The mechanization of agriculture can reduce workloads, increase prosperity and improve nutrition. Photo credit: Marc-André Boisvert / IPSDec 29 (IPS) – The mechanization of agriculture in Africa is increasing, replacing hand hoes and traction of animals across the continent. While around 80-90% of all farmers are still dependent on manual labor or draft animals, this is changing due to falling machine prices and rising rural wages. In recent years, tractor sales have increased by around 10% annually.
A look at the history of today’s mechanized countries shows that widespread replacement of manual labor with mechanical force can have major socio-economic and environmental implications.
In our most recent study, we examined how mechanization can change the face of African agriculture and rural areas. It is important to ensure that mechanization can be accompanied by measures that use its potential and minimize potential negative effects.
To understand the effects of mechanization, we collected data from 87 villages in Benin, Nigeria, Mali and Kenya. These villages were chosen as examples because they have already been mechanized. We conducted 129 focus group discussions with 1,330 rural residents. They identified different ways mechanization affected agriculture, rural life, and nature.
The findings from the 87 villages showed the great transformative power of agricultural mechanization. Mechanization can reduce workload, increase wealth, and improve nutrition. But there are also challenges such as soil erosion, deforestation and women’s access to tractor services.
Recognizing these challenges provides an opportunity through agricultural research and appropriate policy measures to prevent them from arising.
Consequences of using tractors
Our study focused on the use of tractors for land preparation as it was the most common mechanized activity in the case study countries. Land preparation is labor intensive and is usually the first activity to be mechanized. Participants were asked to mention positive changes that are directly related to mechanization. They then identified subsequent changes. What they told us formed a picture of a chain of bumps.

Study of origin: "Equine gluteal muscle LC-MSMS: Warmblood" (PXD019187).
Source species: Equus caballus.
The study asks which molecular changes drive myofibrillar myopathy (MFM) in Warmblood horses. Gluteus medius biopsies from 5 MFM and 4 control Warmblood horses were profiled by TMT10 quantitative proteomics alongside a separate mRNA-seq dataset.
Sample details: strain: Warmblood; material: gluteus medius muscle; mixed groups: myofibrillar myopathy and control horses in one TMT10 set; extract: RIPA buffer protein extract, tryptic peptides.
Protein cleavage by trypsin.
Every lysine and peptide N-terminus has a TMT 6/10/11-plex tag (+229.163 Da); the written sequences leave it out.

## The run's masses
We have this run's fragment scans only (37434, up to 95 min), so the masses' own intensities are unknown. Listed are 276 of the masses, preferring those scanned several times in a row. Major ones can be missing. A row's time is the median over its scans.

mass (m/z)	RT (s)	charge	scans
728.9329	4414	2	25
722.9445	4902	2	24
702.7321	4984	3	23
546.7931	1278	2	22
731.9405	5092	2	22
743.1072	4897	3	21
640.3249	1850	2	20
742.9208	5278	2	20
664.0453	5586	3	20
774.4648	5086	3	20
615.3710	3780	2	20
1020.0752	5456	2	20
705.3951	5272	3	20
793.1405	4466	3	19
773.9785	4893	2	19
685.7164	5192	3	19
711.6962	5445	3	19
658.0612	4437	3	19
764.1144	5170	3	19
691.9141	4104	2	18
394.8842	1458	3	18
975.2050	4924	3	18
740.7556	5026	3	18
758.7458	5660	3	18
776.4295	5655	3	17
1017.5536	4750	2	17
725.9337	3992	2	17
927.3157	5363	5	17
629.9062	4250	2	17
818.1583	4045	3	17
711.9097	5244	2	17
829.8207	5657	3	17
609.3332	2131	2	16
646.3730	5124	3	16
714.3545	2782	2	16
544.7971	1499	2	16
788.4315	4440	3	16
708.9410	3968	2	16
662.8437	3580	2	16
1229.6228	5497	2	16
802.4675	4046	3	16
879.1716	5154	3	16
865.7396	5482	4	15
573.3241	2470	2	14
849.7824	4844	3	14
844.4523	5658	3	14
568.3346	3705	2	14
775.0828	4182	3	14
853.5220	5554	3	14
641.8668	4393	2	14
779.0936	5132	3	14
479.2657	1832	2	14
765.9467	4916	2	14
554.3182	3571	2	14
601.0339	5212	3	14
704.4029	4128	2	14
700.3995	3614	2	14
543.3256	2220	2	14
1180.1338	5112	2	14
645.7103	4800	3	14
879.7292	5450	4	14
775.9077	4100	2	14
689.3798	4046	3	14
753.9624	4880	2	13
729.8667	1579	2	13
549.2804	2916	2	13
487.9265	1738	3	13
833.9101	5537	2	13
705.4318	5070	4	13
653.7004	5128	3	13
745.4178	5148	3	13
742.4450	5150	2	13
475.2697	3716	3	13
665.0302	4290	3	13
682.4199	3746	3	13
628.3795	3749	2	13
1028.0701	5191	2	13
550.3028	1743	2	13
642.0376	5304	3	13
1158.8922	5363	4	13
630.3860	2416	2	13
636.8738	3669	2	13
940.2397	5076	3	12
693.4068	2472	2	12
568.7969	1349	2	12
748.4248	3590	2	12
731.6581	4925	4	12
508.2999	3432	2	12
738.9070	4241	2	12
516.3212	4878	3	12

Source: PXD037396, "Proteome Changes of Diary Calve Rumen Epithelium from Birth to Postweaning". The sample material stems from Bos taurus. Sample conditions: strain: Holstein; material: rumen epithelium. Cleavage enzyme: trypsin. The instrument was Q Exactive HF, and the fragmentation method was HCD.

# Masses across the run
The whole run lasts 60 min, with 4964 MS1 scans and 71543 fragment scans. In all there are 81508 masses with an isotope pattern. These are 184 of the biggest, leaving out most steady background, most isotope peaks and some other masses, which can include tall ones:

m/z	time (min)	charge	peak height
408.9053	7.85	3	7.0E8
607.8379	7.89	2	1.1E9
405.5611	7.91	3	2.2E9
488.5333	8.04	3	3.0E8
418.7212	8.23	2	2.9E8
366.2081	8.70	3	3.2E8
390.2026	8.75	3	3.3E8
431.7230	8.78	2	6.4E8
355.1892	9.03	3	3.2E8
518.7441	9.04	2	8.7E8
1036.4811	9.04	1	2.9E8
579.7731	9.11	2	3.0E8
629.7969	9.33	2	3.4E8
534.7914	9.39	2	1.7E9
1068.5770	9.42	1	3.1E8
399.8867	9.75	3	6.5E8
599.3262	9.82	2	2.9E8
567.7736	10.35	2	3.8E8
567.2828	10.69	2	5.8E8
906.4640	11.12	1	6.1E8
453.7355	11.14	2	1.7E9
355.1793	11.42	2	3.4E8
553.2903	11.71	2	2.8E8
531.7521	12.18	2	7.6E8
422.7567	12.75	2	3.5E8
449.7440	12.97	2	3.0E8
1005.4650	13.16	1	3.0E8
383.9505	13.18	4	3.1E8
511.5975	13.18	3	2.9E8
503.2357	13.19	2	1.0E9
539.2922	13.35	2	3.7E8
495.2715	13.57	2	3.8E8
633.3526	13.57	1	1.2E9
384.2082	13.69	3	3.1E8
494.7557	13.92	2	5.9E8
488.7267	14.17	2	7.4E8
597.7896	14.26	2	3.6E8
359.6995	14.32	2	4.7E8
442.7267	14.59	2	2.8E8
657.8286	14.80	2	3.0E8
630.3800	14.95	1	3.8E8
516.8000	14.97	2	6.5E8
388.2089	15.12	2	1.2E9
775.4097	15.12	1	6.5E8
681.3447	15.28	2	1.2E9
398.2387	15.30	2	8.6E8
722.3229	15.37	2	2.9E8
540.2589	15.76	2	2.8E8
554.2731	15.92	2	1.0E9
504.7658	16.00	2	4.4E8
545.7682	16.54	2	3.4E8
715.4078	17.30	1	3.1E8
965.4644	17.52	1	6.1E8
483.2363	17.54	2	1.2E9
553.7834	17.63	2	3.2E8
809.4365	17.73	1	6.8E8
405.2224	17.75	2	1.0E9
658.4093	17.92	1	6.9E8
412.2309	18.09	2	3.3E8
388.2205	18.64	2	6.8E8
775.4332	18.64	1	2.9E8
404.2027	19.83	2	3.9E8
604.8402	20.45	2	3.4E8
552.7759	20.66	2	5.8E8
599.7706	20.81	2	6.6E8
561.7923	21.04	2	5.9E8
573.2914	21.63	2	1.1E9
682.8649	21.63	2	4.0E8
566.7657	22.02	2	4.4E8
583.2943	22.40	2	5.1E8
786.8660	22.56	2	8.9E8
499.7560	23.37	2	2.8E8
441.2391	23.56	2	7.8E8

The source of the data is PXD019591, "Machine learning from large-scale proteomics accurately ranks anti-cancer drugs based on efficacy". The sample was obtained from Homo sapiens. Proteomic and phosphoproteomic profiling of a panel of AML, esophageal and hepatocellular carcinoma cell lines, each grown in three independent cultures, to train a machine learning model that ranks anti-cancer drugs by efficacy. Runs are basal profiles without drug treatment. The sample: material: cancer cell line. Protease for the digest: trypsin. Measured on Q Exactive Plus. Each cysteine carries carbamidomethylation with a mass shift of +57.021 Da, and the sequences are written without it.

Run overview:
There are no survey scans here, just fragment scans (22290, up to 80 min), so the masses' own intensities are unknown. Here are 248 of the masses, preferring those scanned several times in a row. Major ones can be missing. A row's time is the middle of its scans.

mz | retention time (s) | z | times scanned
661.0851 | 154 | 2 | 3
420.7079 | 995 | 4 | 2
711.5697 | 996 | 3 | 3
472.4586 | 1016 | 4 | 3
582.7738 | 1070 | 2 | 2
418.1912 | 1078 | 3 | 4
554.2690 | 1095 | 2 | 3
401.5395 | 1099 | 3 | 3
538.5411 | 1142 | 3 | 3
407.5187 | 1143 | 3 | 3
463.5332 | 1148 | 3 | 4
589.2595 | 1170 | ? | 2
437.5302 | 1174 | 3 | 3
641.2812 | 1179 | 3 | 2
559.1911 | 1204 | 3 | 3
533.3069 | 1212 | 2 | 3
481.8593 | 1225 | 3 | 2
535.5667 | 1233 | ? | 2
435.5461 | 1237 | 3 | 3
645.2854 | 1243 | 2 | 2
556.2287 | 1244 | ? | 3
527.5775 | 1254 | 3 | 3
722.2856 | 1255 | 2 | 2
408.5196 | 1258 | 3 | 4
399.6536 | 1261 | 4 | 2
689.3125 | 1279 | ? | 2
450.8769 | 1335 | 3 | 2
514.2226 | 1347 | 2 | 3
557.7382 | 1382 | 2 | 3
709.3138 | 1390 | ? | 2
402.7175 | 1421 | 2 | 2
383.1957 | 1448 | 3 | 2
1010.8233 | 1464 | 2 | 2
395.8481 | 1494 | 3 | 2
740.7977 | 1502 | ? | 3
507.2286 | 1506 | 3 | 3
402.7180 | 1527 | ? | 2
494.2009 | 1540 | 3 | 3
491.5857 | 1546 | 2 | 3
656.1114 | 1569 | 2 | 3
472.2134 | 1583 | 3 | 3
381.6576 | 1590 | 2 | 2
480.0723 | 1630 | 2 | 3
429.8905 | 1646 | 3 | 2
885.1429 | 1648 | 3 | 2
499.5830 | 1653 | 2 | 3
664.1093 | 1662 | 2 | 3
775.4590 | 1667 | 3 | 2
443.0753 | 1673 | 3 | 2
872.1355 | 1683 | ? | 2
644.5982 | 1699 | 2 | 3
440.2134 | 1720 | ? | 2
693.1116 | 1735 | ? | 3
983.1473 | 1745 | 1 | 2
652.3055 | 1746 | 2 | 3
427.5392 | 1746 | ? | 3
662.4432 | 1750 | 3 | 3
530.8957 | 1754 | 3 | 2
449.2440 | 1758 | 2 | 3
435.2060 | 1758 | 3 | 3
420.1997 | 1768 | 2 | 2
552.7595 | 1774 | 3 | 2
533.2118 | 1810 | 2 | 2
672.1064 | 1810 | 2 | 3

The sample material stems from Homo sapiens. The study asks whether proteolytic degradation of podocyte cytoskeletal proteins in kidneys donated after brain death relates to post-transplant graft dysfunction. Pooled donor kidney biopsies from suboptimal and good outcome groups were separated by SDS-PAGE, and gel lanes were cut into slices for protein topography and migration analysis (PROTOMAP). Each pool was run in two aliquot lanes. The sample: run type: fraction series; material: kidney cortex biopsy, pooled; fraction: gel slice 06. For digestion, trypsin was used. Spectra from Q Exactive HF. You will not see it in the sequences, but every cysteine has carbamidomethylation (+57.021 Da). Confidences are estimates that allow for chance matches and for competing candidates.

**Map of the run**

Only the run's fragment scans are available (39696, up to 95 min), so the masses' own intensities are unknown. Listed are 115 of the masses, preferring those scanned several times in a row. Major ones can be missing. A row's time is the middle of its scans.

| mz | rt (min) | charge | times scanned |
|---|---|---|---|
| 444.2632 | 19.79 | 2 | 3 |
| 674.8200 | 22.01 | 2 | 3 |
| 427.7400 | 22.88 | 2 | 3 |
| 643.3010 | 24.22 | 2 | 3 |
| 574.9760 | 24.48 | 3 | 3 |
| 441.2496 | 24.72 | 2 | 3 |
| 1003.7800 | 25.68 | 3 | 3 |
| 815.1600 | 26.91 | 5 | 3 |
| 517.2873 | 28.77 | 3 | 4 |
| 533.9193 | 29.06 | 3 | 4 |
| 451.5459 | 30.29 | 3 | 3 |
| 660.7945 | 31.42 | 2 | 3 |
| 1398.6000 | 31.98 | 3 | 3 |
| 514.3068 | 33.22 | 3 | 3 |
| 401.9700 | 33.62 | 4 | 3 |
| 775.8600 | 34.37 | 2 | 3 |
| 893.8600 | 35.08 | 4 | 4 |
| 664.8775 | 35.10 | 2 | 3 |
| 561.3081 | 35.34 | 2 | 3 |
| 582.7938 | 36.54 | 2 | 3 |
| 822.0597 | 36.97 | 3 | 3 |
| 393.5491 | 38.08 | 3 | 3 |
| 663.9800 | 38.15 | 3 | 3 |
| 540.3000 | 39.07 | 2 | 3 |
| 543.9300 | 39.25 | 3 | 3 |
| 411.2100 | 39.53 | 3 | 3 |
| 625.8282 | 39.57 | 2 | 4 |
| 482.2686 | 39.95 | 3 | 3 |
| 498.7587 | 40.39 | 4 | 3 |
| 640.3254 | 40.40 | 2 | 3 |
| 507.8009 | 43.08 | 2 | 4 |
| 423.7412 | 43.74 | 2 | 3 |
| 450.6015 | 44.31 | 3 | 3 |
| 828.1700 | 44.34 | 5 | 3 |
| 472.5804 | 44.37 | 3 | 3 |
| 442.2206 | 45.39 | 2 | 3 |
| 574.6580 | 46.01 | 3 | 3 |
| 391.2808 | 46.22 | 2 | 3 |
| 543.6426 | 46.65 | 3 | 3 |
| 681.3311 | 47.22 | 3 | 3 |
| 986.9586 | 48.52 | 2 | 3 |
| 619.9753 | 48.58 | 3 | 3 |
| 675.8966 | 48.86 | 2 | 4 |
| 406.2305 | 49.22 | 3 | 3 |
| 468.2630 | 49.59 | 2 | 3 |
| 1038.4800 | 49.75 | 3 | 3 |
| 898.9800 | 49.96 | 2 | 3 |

Overall, we found that mechanization has more far-reaching agronomic, ecological and socio-economic consequences than is generally assumed.
On the other hand, it frees men, women and children from heavy agricultural labor. This gives them time to do other things, like doing non-farm business or going to school.
Mechanization also helps overcome labor bottlenecks, a well-known barrier to rain-fed agriculture. This enables people to farm more land, as 61% of those surveyed stated. In Mali a farmer said:
Many farmers have land that they cannot work. It is rented out as fallow. The land is cultivated with the tractor and produces quantities of crops that exceed the consumption capacity of the household.
Using a tractor also improves the freshness of agriculture. Agricultural activities can be completed at the optimal time, which increases yields. This was found by 72% of all respondents. The general increase in agricultural production helps improve food security and reduce poverty.